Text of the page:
The current archbishop of Canterbury, Rowan Williams, was the first choice of the church but had to get Blair's approval before his name could be submitted to the monarch. He was elected to the post of Canterbury on July 23, 2002.
The change, one of a series of initiatives taken by Brown to devolve power in some areas away from the prime minister, is expected to get a routine OK from Parliament soon.
Meanwhile, it was greeted enthusiastically by leaders of the Church of England, who have worked for more than three decades to streamline the process.
Church Court Says Gay Lutheran Pastor Must Be Defrocked
BY DANIEL BURKE ©2007 Religion News Service
An openly gay Lutheran pastor from Atlanta has been defrocked after a church appeals court ruled that he should be removed from ministry before next month's church wide Assembly of the Evangelical Lutheran Church in America.
The Committee on Appeals' decision to immediately remove the Rev. Bradley Schmeling of St. John's Lutheran Church overturns a previous ruling that would have allowed him to remain in ministry until August 15. The committee's vote was 10-2 to immediately remove Schmeling.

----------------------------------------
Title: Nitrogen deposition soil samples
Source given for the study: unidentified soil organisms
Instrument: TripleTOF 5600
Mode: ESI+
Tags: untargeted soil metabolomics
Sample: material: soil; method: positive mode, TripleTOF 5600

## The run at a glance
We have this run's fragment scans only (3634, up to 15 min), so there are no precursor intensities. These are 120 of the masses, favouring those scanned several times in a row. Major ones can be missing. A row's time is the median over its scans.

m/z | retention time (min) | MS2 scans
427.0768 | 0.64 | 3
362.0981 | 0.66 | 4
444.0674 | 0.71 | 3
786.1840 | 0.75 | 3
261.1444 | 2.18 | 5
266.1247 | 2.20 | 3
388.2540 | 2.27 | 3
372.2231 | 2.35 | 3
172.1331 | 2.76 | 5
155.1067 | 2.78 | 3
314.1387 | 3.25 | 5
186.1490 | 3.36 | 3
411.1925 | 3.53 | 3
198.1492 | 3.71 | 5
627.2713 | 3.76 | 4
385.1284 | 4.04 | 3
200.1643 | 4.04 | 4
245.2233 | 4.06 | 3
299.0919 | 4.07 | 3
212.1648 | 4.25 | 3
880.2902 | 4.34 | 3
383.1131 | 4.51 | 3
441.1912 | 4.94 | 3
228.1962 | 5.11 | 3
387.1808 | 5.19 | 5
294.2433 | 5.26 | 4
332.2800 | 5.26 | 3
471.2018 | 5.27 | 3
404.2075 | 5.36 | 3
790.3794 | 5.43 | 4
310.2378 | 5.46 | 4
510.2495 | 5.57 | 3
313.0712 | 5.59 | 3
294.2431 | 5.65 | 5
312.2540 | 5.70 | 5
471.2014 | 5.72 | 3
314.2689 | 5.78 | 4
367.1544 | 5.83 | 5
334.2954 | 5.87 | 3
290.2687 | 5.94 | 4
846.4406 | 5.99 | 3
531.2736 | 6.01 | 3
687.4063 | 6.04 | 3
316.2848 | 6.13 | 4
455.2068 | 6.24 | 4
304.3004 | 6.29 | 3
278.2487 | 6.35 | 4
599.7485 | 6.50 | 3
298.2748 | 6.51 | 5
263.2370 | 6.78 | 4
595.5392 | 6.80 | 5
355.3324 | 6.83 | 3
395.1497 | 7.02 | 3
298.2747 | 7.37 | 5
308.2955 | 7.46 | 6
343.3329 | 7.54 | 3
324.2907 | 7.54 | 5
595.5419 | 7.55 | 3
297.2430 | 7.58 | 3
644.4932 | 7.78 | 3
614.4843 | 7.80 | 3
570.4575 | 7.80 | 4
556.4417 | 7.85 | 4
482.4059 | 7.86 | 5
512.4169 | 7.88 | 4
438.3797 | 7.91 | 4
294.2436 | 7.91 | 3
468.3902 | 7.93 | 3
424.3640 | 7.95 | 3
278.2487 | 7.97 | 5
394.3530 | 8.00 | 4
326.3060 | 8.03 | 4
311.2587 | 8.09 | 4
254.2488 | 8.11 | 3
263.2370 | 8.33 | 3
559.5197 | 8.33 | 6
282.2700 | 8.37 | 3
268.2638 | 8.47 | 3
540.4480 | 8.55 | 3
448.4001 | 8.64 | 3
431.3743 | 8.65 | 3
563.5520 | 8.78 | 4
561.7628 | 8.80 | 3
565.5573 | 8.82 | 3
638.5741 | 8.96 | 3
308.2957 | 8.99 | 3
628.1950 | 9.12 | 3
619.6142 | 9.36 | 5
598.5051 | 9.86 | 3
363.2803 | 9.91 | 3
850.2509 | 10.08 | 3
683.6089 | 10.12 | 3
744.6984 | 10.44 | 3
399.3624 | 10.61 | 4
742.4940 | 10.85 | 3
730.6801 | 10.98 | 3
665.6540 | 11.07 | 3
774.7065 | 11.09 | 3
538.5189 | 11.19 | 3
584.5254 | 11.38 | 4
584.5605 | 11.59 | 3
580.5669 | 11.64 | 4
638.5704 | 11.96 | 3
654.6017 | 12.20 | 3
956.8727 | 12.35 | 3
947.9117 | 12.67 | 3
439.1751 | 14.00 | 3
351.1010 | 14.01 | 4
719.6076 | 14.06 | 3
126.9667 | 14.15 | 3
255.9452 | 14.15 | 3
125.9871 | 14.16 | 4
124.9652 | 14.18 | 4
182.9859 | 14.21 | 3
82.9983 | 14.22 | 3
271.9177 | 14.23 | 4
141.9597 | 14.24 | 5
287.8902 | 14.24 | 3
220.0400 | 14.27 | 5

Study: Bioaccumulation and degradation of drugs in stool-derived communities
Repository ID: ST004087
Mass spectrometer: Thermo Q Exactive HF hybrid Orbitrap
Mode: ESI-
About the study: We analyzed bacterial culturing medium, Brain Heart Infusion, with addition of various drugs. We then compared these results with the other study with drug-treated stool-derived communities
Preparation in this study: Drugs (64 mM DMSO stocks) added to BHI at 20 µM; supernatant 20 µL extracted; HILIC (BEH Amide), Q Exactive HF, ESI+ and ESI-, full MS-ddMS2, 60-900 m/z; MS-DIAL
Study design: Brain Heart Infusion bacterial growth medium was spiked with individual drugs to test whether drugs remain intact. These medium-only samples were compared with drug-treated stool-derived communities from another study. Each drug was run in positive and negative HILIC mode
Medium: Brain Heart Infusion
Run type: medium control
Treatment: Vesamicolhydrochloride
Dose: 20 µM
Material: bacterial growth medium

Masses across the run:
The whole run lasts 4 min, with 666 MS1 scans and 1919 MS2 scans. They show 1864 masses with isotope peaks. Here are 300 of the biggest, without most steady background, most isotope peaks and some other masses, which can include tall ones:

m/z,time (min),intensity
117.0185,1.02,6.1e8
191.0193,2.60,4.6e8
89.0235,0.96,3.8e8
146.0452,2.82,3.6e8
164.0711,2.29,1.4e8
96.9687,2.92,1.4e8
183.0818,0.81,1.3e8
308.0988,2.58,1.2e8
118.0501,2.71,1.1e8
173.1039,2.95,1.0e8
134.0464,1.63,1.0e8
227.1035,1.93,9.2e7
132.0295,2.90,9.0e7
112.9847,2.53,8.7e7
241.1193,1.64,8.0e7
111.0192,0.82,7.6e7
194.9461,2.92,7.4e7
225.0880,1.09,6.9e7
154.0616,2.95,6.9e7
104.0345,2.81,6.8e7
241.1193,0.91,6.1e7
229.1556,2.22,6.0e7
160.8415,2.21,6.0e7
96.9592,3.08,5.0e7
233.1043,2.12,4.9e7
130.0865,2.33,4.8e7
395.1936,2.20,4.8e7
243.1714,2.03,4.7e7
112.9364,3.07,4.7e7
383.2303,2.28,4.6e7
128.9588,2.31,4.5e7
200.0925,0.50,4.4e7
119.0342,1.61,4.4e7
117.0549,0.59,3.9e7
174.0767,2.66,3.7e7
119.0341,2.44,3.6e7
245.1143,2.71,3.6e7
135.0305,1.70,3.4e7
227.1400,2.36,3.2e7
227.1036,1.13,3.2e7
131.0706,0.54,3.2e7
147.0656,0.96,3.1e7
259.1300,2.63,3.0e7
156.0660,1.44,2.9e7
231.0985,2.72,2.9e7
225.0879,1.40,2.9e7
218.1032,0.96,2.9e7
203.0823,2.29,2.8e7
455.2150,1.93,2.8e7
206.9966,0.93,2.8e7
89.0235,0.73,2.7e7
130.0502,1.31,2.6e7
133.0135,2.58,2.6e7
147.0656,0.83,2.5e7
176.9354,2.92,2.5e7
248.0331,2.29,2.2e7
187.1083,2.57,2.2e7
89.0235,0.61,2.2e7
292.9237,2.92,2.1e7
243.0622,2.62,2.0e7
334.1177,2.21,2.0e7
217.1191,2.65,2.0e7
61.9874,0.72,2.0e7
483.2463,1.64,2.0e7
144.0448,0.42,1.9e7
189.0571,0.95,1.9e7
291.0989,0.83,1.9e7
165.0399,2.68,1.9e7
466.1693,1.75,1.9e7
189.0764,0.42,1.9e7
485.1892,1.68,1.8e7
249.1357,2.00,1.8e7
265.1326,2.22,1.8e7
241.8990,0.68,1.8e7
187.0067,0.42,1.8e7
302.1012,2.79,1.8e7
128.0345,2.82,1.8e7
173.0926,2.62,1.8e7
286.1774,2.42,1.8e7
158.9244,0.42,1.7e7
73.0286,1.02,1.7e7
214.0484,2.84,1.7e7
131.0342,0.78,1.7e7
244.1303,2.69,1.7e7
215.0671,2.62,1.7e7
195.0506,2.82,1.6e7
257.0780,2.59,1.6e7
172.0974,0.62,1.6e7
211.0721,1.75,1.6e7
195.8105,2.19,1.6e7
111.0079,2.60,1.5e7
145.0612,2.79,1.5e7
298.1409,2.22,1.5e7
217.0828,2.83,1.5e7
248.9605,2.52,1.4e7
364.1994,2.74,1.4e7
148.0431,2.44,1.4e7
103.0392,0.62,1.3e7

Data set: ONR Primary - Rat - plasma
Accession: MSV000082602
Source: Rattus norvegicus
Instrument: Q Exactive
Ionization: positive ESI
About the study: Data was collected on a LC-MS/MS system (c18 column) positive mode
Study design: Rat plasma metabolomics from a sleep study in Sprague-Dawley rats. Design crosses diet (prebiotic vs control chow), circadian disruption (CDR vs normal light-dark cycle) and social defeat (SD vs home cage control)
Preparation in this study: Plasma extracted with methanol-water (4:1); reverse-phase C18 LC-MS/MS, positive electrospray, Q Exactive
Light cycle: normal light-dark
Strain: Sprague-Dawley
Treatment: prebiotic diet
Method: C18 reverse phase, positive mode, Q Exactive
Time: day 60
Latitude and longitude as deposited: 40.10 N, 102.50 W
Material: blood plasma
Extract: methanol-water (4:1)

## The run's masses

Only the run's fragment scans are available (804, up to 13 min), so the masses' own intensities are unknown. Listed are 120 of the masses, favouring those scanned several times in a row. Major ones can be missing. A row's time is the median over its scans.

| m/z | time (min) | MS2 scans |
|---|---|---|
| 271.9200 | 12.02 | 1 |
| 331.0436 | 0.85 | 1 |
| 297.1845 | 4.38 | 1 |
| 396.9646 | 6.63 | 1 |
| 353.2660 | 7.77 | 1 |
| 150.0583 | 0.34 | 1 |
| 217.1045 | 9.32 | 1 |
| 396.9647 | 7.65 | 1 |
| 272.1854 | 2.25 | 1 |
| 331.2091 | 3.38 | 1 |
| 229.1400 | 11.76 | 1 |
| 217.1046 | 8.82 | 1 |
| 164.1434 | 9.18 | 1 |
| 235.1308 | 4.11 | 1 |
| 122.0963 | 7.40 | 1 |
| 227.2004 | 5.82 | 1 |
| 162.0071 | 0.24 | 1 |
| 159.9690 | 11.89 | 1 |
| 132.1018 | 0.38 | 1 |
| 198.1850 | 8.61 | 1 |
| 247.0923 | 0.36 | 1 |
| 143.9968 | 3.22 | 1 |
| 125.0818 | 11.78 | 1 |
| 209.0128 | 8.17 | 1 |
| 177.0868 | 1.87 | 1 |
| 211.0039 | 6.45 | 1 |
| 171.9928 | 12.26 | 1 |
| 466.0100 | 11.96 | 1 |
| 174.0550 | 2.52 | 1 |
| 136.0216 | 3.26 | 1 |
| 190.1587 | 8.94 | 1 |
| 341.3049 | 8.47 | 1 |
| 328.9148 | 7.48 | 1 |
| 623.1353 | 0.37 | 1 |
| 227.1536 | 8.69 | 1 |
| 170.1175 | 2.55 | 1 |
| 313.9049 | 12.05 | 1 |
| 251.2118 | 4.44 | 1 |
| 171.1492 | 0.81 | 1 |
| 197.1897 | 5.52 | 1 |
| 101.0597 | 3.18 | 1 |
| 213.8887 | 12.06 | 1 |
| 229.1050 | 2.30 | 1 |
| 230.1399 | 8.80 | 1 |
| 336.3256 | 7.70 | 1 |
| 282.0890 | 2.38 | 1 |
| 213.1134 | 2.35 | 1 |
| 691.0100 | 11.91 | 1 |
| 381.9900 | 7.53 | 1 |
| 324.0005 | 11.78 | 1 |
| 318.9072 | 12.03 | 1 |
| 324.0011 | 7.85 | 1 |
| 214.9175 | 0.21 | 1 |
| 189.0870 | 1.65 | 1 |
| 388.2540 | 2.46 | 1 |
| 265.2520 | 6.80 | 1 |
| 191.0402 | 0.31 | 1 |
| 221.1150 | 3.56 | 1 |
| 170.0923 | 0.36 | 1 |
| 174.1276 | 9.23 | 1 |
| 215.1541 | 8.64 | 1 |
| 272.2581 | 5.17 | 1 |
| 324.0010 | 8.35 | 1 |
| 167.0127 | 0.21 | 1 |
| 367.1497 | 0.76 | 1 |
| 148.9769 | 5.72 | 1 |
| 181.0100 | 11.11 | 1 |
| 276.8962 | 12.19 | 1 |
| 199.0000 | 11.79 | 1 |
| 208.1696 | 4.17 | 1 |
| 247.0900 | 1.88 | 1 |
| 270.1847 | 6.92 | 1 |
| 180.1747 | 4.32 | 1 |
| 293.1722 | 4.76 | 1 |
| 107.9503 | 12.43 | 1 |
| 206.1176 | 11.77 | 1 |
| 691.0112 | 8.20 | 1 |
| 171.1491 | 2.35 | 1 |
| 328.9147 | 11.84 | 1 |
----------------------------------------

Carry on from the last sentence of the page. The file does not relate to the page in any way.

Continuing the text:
The 4.9 million-member ELCA holds its biennial meeting in Chicago, August 6-11. The lower court had urged the ELCA to overturn the ban on sexually active gay clergy at that meeting.
Effective immediately, the appeals committee's decision to remove Schmeling from the ELCA's clergy roster is final and ends the judicial process.
"I am disheartened that the Committee on Appeals would remove me from the roster without ever meeting me; without meeting the people of St. John's Lutheran Church; or without even coming to Atlanta to experience our congregation at work," Schmeling said in a statement.
"I want my denomination to witness to the Jesus that I know and love--a savior who is more interested in relationships than in rules," he added.
Schmeling, 44, had led St. John's Lutheran Church, which claims a membership of 350, since 2000. But last year, after Schmeling told Bishop Ronald Warren of the ELCA's Southeastern Synod that he had found a partner, the bishop asked him to resign.
John Ballew, St. John's congregation president, said, "We are going to go to the church-wide Assembly in August to witness to our ELCA the costs of this decision, based on an absurd policy."
In 2005, the ELCA declined to allow local synods to decide whether to accept pastors in same-sex relationships.